Feeling Hot Hot Hot

My Parents enduring one of the hottest Spanish summers for a while!


forecastThis picture says it all about our first couple of weeks of our Summer cycle tour.

Spain has been in the grips of a heat wave. This part of Spain is often in the 40’s in July, but this year temperatures have soared into the mid to high 40’s.

route plan

We set off from Vejer de la Frontera on 9th July with a three month plan to wonder around Spain, then cross France, ending up in Chamonix in the French Alps in late September.

The map shows our projected route, with the red line being our first two weeks.

Early days were OK,  but by the time we reached Sevilla the heat had really kicked in. So cycling days were shorter, and Sylvia had to kick me out of bed for an early start. Generally we have coped with the temperatures, except for one hard day climbing the Sierra Morena.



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Mont Blanc from the valley floor

Winter has well and truly finished here in Chamonix so climbing and running has taken over. Finishing the winter with our attempt of traversing the Mont Blanc massif pushed me into thinking that 2000m isn’t a big day anymore! The first day of our traverse was 2700m with heavy packs and skis on so what could I do with a light pack and without the 5kg of skis?

My summer goal was to try and hit the biggest peaks of Italy, France and Switzerland all in single pushes. Gran Paradiso, Monte Rosa and Mont Blanc. Each climb would be a little bigger than the last with the aim to finish with a Valley up Mont Blanc at the end of the summer. But for some reason I went and did Mont Blanc first.

I had already climbed Gran Paradiso in a single push with Tim back in December and wasn’t really looking forward to doing it again without the prospect of skiing the 2000m back to the car, so I sort of scrapped that one. Monte Rosa was next on the list. I have never been the the Monte Rosa massif before so had no real understanding of what would be in store for me. The idea of climbing it over two days, like normal, on a scouting mission and then returning to climb it in a single push really put me off. Especially given I’m a massive tight arse and driving through the tunnel and on Italian tolls means I would have to work more/harder during the summer months, something I’m not quite prepared to do! So this just left Mont Blanc!

I chose the Gouter route as it is safer than the Grand Mullets route at this time of year and is also the more sensible option given I was going solo. It was also the first route I did up Mont Blanc back in 2012 ( my 3rd alpine route and first solo!) so I had a vague idea of where I was going!

The weather looked good for my 3 days off and rather than waste my first day resting I finished work around 6, had some food then went to bed before waking up at 10:30pm and getting ready to go. The forecast was for a warm night so I chose to get the initial slog up to the Gouter refuge out of the way before day break.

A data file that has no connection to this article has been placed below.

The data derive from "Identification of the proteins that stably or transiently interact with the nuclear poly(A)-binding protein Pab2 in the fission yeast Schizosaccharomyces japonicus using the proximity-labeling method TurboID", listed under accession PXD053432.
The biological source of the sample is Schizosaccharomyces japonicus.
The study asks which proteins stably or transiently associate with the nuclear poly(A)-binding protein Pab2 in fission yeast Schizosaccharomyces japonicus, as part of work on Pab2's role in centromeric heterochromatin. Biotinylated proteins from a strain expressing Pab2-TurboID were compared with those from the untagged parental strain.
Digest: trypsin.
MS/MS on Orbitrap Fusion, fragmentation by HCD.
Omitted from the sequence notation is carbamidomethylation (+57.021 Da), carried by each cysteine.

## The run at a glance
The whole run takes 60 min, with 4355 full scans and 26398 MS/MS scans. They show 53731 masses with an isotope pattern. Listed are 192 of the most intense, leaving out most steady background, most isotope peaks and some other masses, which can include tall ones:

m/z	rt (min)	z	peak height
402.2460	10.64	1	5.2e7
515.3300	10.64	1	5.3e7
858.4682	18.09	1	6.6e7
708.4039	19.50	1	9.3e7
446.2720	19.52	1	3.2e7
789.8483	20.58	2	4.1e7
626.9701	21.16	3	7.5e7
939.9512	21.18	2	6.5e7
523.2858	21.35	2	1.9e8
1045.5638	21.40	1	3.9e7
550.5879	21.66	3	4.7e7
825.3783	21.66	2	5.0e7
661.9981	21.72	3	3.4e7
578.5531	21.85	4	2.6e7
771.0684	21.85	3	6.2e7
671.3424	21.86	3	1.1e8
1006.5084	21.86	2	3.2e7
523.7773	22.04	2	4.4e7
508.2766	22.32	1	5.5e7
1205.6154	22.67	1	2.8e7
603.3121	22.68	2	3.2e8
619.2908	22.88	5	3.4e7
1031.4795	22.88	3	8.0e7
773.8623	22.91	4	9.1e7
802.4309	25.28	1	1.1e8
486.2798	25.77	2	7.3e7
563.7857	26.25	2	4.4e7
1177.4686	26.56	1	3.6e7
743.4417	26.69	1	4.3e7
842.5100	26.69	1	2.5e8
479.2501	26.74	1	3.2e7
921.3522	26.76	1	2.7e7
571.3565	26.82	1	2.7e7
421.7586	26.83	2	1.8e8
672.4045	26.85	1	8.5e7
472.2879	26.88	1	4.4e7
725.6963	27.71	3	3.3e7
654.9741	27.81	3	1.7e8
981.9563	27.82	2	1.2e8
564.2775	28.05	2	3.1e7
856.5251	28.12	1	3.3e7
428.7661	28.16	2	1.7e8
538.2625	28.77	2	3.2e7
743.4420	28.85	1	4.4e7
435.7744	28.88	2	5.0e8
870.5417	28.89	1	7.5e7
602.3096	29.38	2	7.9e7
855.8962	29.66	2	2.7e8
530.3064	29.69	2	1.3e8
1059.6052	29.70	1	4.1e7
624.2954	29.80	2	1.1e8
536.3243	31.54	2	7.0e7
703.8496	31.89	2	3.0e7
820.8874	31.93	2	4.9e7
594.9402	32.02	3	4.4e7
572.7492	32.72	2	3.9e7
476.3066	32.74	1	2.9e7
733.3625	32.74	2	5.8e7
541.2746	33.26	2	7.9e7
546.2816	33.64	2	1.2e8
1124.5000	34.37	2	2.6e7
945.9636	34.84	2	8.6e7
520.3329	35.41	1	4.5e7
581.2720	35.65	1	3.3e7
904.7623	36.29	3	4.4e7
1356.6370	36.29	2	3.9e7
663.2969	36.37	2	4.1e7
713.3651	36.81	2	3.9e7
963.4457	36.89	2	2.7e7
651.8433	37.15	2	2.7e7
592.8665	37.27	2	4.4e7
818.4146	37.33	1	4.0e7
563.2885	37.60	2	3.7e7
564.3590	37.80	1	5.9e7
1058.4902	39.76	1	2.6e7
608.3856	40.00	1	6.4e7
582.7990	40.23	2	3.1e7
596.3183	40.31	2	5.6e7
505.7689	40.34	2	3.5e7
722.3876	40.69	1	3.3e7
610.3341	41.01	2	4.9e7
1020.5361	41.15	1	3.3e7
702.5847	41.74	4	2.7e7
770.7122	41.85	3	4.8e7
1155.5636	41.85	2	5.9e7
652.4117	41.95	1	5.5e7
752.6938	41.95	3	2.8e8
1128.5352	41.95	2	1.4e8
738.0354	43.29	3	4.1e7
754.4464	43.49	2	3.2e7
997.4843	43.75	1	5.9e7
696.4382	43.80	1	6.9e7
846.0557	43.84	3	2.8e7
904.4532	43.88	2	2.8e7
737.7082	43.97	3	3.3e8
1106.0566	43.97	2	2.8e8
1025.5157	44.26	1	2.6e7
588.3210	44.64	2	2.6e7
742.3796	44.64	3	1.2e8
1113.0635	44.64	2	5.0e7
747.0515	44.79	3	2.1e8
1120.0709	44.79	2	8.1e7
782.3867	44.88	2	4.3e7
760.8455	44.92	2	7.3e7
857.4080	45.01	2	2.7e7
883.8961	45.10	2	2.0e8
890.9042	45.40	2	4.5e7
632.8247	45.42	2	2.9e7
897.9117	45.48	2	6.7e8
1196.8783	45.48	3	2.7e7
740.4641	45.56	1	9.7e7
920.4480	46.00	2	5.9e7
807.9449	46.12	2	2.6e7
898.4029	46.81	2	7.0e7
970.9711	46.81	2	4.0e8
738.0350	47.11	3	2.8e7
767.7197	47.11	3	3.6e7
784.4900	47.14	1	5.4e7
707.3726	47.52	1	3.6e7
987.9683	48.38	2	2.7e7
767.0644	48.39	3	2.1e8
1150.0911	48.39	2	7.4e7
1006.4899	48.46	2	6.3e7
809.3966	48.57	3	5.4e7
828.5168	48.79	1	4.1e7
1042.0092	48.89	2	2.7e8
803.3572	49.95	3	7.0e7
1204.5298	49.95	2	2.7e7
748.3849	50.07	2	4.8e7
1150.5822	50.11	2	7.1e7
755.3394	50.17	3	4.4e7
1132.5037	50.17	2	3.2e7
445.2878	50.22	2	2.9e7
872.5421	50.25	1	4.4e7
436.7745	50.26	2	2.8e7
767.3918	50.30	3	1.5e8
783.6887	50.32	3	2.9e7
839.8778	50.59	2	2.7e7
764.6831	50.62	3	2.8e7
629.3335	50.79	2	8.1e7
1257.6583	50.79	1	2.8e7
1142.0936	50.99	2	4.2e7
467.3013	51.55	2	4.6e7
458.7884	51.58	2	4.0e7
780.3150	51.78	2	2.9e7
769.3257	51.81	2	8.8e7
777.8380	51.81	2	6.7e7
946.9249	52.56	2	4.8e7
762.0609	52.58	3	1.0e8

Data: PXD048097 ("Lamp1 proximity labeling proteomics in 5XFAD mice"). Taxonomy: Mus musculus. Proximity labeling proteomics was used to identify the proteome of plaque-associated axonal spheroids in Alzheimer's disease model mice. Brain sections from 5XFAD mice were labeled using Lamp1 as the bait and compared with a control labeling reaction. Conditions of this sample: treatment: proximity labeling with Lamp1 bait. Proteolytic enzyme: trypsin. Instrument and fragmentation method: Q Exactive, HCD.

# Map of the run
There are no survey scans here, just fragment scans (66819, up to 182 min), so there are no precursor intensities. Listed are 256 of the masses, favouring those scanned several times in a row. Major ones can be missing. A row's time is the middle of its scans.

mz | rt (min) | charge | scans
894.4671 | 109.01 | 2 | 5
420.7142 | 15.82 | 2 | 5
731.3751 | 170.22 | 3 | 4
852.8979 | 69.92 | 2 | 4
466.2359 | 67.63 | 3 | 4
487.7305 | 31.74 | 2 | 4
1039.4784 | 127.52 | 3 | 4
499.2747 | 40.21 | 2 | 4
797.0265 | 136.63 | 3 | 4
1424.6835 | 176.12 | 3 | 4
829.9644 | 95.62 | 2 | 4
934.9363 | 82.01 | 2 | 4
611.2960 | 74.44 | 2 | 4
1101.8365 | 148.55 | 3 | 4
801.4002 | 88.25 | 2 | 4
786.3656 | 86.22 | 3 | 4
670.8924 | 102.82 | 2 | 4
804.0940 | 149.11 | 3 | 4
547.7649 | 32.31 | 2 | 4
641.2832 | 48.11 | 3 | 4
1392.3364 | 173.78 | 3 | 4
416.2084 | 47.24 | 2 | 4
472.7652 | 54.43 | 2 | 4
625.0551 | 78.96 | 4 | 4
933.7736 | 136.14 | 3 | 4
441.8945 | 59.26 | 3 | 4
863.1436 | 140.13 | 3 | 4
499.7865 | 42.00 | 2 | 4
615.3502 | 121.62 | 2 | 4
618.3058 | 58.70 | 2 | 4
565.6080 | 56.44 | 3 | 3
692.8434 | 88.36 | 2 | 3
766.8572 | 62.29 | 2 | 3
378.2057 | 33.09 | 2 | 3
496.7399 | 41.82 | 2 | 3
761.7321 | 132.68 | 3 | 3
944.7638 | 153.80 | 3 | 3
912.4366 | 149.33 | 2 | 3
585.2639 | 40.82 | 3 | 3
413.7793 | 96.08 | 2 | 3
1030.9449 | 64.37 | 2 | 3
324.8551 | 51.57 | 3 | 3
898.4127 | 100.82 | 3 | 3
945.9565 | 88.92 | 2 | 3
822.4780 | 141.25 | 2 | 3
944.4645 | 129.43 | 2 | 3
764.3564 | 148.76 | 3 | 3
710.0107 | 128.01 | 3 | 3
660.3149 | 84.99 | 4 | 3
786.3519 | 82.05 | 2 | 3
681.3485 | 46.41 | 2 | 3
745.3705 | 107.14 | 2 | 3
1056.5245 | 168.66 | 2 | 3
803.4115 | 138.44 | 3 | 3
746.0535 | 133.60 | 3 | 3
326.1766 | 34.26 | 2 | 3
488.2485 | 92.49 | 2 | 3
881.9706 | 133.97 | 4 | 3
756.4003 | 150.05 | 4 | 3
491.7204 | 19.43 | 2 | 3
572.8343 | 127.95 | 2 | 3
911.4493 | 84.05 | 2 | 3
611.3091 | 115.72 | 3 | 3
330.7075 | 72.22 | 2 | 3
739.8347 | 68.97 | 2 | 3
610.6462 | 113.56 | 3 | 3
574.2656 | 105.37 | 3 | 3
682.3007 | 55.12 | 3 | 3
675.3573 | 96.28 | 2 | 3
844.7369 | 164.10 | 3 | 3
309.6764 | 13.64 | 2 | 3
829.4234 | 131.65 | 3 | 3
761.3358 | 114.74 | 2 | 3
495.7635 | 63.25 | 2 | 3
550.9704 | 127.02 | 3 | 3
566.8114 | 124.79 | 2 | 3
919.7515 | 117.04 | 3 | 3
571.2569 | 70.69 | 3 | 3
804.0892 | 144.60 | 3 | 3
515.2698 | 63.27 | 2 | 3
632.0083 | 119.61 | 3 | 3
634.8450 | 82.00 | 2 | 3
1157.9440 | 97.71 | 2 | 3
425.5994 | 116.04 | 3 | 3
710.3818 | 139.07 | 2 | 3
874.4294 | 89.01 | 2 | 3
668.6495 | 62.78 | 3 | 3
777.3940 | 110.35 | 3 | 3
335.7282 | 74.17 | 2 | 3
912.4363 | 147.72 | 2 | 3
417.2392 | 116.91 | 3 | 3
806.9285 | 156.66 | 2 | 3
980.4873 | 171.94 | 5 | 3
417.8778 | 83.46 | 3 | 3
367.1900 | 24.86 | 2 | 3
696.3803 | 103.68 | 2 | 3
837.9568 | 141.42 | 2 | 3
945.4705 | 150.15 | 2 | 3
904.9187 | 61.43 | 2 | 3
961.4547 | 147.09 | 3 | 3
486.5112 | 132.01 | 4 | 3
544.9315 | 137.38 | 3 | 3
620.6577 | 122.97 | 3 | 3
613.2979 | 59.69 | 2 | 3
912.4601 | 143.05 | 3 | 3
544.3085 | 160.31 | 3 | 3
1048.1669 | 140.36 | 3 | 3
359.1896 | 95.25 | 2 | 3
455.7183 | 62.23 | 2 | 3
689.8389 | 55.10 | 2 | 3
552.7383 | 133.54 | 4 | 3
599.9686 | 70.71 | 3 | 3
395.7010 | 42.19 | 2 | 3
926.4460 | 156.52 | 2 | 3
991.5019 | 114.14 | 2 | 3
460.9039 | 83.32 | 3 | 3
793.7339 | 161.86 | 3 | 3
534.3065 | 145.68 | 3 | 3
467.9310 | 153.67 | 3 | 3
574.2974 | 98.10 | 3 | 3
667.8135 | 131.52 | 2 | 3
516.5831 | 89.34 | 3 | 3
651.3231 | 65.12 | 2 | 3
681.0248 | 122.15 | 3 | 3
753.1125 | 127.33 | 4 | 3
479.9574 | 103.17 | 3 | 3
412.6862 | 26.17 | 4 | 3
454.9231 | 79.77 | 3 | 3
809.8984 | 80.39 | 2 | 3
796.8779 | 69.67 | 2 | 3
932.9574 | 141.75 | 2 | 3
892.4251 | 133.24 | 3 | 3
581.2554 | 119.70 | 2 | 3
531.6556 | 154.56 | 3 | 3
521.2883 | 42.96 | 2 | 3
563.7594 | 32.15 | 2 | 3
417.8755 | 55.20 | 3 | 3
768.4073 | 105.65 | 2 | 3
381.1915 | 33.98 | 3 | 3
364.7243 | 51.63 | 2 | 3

11pm- Leaving Les Houches Church, walking up the tarmac road to the start of the trail I passed a group of friends having a BBQ and some drinks, I was envious of them I’m not going to lie. They probably looked at me and though ‘what an idiot’, I couldn’t disagree. The first 15 minutes are always the hardest for me. Thoughts are going through my head- why am I doing this? I could be drinking a beer on my sofa, I want to go to bed, so on and so forth. But I suppose thats what they call the mental element of these things. As soon as I got into the woods and turned Creedence up in my head phones I started to get into it a bit more. Sweat was pouring off me wearing just a t-shirt and leggings, it was so hot! As I got closer to the Tete Rouse someone caught me up, a lone french man armed with a parepente who was hoping to fly from the summit. We ended up chatting and walking together for the next hour until we reached the Gouter refuge, at which point he packed it in and was going to fly back from there. Taking only 2 litres of water and topping up what I had drank along the way from streams I was really looking forward to a can of coke at the Gouter only to find out that its open 2-3am and then from 7am onwards. Arriving at 5am I wasn’t going to wait around, so donned crampons and continued the never ending slog without my much needed sugary beverage.


The sun started to come up and it was turning out to be a beautiful morning. As I got over the Col du Domes the wind picked up and I put on my last layer of clothing and continued to the Vallot where I took shelter for ten minutes and tried to eat another snickers. Lack of water made this difficult. I had just under 1L left but knew it was going to be a long, hot walk back to the Midi so was trying to save as much as I could.


The Vallot and the summit

From the Vallot onwards I passed several people going up and dozens of people coming down, Fearing a crowded summit I made sure that no one overtook me and hoped the windy would deter people hanging around too long up there. So just over 9 hours after leaving Les Houches and 3900m of climbing I reached the top, It was very windy but it was all mine. Not another sole in sight. It was quite surreal at the time and I don’t think I stayed long enough up there to appreciate it. I have been on the summit several times now and although its still amazing its never as good as the first time for me!